This show is SOLD OUT.
General Admission: $25 in advance / $30 day of show.
Doors open at 6:30pm for seating.
American jazz singer Bryan J. Hughes and his band return to the Palladium Side Door for a night of “Songs of Sinatra.” Bryan is joined by Trace Zacur, saxophone; James Suggs, trumpet; John O’Leary, piano; Alejandro Arenas, bass; and John Bolduc, drums.
Bryan J Hughes is redefining the premise of ‘what was’ into ‘what IS’. Bryan’s focus is on revitalizing sounds from the past into music unbound by generation or musical genre. His songs are composed to ignite feeling, vibrate the soul, and move through time in order to connect the listener to long forgotten memories or an unimagined future.
In the early 1990’s, Bryan moved to New York City to pursue a career in music. His style evolved as he worked with experienced artists from varying backgrounds and musical genres. He was fortunate to write with smooth jazz artists of the time such as George Jinda and Chieli Minucci of Special Effects. He also had the great fortune of working with Earnie Lake, Bobby Guy and Hex Hexter of Soul Solutions – three of the biggest remixers of the 2000’s. Bryan also befriended Christoph Spendel, with whom he enjoys a lifelong friendship and who gave Bryan his first writing credits on the smooth jazz CD Out of Town, released in 1995. These experiences helped refine Bryan’s arrangement and production skills.
Through years of playing, exposure to the music industry, and working relationships with expert musicians, Bryan cultivated his own artistic style, refined his lyric and music compositions, and progressed to working on his own music. Notably and simultaneously, he continued to play in numerous original bands with other musicians trying to make a mark in the NYC club scene. Like other committed musicians at the time, Bryan’s typical Friday or Saturday evening consisted of one-hour sets in three separate venues including popular clubs such as CBGB’s, the Bitter End, Cafe Wa, and the Bottom Line. This era marked a great time in Bryan’s life during which he enjoyed playing and preforming live while gaining valuable experiences and insights from and with a wide variety of musicians.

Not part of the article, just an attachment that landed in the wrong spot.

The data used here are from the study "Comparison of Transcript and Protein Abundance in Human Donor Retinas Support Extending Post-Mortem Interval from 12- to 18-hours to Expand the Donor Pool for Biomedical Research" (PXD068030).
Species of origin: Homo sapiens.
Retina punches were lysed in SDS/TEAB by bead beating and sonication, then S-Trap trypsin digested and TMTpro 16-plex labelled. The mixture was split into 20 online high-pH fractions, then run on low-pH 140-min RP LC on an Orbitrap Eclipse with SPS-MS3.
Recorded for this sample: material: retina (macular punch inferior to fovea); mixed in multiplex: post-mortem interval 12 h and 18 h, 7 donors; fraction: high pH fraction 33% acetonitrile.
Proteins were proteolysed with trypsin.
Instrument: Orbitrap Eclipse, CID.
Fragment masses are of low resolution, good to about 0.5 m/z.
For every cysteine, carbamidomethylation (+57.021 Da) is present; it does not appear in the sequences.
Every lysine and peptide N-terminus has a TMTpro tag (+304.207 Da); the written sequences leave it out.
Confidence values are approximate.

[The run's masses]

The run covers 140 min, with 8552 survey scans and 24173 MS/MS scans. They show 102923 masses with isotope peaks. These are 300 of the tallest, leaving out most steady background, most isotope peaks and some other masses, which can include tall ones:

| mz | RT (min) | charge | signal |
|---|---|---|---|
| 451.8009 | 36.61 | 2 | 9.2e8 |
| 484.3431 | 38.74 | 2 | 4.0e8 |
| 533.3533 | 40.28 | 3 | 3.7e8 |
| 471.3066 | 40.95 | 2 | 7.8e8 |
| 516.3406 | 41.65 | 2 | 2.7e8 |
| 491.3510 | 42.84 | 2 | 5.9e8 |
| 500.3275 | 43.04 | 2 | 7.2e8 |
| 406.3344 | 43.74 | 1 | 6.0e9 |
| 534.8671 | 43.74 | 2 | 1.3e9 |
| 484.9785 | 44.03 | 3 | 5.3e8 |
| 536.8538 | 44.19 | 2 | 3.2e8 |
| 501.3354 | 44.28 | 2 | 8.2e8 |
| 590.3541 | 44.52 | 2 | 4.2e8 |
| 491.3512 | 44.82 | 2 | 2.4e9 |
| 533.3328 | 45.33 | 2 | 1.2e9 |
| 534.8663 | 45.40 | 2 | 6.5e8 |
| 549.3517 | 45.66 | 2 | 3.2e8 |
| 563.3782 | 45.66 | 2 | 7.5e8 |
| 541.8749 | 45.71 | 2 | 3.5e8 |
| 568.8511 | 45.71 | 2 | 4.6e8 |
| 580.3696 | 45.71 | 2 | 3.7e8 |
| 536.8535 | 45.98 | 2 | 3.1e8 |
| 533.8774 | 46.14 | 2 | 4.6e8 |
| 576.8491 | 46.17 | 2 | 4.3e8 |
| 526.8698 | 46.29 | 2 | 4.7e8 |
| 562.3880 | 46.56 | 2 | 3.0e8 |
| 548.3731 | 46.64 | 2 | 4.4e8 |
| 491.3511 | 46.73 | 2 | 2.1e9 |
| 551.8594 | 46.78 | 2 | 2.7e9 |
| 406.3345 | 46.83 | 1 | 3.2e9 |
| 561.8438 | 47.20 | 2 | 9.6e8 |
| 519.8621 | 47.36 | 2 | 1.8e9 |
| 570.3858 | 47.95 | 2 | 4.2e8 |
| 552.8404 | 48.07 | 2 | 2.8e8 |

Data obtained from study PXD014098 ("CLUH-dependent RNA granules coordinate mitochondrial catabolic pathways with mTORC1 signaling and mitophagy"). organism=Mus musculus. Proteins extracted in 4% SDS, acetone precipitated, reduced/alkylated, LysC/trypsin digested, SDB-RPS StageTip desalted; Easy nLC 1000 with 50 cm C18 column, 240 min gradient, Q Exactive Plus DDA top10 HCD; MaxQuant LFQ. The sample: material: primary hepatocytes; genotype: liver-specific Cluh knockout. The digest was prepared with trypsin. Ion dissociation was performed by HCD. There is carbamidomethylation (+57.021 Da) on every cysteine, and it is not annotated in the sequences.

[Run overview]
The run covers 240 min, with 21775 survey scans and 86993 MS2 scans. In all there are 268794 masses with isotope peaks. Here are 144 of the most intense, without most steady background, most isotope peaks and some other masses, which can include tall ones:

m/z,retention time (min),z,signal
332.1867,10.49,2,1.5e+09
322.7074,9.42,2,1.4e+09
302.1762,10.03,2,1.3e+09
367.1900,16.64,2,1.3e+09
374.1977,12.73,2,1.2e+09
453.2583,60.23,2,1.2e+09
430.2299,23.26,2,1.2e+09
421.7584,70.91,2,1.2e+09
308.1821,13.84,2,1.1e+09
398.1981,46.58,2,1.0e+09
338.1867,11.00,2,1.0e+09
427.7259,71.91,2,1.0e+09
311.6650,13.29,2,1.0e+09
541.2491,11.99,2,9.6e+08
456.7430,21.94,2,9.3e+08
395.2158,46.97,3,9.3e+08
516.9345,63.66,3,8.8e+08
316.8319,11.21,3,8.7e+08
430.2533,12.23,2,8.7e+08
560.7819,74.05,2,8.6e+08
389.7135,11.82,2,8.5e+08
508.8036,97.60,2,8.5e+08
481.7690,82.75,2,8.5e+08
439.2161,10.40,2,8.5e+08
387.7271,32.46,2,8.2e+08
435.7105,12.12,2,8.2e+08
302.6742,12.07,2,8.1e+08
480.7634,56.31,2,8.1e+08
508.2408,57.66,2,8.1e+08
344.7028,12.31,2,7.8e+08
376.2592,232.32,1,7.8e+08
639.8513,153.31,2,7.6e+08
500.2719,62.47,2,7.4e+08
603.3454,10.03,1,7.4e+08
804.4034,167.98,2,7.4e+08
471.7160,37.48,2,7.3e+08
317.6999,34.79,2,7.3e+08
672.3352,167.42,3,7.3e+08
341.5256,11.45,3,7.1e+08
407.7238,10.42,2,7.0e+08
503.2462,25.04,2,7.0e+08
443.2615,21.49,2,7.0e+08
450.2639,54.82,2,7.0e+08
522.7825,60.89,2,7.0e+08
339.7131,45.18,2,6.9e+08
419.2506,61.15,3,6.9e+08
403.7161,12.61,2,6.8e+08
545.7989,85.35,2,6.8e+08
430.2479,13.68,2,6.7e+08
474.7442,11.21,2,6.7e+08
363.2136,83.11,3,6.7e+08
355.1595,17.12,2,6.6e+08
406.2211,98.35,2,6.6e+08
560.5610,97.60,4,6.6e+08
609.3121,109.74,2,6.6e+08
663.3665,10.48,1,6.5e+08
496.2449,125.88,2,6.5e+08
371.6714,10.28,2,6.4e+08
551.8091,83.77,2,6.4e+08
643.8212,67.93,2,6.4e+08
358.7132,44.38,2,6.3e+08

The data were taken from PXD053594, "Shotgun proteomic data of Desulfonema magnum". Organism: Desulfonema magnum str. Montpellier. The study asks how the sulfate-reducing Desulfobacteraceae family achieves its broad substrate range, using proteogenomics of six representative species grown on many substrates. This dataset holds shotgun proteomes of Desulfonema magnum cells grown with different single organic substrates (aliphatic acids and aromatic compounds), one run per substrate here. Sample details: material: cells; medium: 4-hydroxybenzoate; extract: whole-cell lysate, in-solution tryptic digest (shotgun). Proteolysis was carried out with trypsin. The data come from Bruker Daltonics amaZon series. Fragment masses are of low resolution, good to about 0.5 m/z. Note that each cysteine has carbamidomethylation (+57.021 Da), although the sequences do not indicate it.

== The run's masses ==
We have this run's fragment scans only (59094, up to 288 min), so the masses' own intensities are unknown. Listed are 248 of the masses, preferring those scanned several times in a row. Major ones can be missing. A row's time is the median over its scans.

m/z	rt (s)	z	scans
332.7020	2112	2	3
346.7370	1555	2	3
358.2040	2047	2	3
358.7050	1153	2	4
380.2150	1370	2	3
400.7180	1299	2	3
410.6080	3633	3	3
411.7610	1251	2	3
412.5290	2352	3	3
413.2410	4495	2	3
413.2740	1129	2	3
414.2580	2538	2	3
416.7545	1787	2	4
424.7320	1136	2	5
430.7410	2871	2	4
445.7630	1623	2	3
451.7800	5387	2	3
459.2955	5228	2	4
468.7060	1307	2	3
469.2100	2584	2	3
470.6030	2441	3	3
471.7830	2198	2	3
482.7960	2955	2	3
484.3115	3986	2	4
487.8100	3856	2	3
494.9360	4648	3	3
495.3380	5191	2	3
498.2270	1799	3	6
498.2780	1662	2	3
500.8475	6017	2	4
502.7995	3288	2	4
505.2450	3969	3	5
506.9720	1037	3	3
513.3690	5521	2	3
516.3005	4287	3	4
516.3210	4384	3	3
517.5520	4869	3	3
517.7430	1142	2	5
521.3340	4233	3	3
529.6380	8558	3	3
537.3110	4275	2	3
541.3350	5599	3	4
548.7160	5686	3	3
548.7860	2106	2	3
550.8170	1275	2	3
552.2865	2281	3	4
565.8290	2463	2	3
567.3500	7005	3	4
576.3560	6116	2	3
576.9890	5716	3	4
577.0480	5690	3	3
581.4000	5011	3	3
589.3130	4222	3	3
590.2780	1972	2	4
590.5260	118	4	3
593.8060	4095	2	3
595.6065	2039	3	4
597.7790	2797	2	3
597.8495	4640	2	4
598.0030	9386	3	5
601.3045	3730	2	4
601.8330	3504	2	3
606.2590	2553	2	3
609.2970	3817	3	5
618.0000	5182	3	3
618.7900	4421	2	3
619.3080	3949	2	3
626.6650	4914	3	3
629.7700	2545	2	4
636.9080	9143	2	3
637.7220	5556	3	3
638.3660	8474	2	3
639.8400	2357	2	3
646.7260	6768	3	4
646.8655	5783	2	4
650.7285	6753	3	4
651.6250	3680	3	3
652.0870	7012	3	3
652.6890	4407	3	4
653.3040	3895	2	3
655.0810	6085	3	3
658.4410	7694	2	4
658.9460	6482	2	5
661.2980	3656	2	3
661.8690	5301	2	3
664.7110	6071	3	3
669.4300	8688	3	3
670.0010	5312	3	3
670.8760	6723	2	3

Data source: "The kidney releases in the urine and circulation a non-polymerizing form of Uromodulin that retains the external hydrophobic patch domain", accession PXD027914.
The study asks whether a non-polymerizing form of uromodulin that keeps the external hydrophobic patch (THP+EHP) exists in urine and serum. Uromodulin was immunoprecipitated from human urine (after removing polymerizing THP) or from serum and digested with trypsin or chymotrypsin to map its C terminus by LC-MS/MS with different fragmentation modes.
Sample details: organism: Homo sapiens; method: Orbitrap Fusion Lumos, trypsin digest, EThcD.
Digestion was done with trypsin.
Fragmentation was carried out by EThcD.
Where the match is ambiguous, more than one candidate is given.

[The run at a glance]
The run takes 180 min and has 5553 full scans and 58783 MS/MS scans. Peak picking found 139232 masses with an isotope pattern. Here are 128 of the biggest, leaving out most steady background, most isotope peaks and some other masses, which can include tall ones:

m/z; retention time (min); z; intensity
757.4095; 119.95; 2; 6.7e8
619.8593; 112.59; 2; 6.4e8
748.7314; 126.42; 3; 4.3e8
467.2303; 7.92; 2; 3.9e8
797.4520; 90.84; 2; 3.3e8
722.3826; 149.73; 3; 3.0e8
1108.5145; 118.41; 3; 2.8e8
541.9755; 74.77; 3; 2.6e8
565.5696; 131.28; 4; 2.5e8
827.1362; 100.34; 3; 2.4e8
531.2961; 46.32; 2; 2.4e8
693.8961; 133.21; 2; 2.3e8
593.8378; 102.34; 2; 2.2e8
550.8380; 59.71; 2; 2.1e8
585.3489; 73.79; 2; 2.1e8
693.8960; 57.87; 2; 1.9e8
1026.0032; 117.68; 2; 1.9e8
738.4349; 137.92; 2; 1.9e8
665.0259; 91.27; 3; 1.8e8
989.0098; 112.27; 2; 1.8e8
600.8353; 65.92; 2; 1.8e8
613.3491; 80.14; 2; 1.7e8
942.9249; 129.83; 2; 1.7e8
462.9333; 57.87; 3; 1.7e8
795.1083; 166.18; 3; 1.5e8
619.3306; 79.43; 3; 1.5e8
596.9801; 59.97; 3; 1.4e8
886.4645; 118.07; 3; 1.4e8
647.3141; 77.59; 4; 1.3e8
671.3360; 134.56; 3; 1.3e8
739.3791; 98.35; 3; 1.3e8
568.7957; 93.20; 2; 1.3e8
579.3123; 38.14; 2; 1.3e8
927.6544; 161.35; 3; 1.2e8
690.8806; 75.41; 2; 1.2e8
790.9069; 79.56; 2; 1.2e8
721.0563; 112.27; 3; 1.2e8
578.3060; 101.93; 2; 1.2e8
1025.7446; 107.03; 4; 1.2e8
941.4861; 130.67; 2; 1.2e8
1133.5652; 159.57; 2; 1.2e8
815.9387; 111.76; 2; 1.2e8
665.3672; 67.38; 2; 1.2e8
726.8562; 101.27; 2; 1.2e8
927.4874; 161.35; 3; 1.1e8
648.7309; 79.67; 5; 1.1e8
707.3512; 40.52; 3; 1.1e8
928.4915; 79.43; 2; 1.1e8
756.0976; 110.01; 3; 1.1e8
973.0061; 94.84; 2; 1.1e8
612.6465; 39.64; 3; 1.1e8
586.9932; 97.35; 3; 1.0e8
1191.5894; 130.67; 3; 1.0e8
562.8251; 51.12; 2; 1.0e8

Wanting to return to his roots, Bryan moved back to Florida to embark on a solo project, allowing him to apply acquired skills and to explore new ideas. Through a collaborative partnership with Scott Rogness who wrote “That Thing you Do”, which was featured in a movie of the same name, Bryan released his CD The Distance in the spring of 2008. Bryan and his writing partner Howard Kleinfeld were competitively selected to score the TV series Will to Live and, later, the 2013 made for television movie It Was Him or Me.
Having developed a knack for writing and arranging songs and jingles, Bryan felt compelled to return to his love of singing. He formed a jazz trio in the Tampa Bay area. Focusing on the music that had influenced him from an early age, he dove into the American Song Book titles and began performing at local jazz clubs. As he gained recognition and his popularity grew, Bryan was soon recruited to front jazz orchestras including Helios, Summit, and the Sarasota Jazz Orchestra. These performances allowed him to further perfect his voice and carve out a niche for his talent.
In 2013, Bryan began singing with musician John Lamb, formally of Duke Ellington Band, as well as the Nate Najar Trio. In these musically based relationships, Bryan learned the power of singing from the Great American Songbook. From John Lamb, who was involved in the inception of the early songs, Bryan learned the importance of simplicity and the perfection in basics of chords and melodies. He came to recognize that listeners are overwhelmingly receptive to melodic songs that tell stories, are relatable, create feelings, embed memories, and leave them with a sense of musical elation.
Bryan’s passion fueled his return to the studio to create his latest work, ”Could This Be Love,” a compilation of jazz and 70’s soul that captures his life-long love affair with the music that has shaped his sound.
Presented by The Palladium.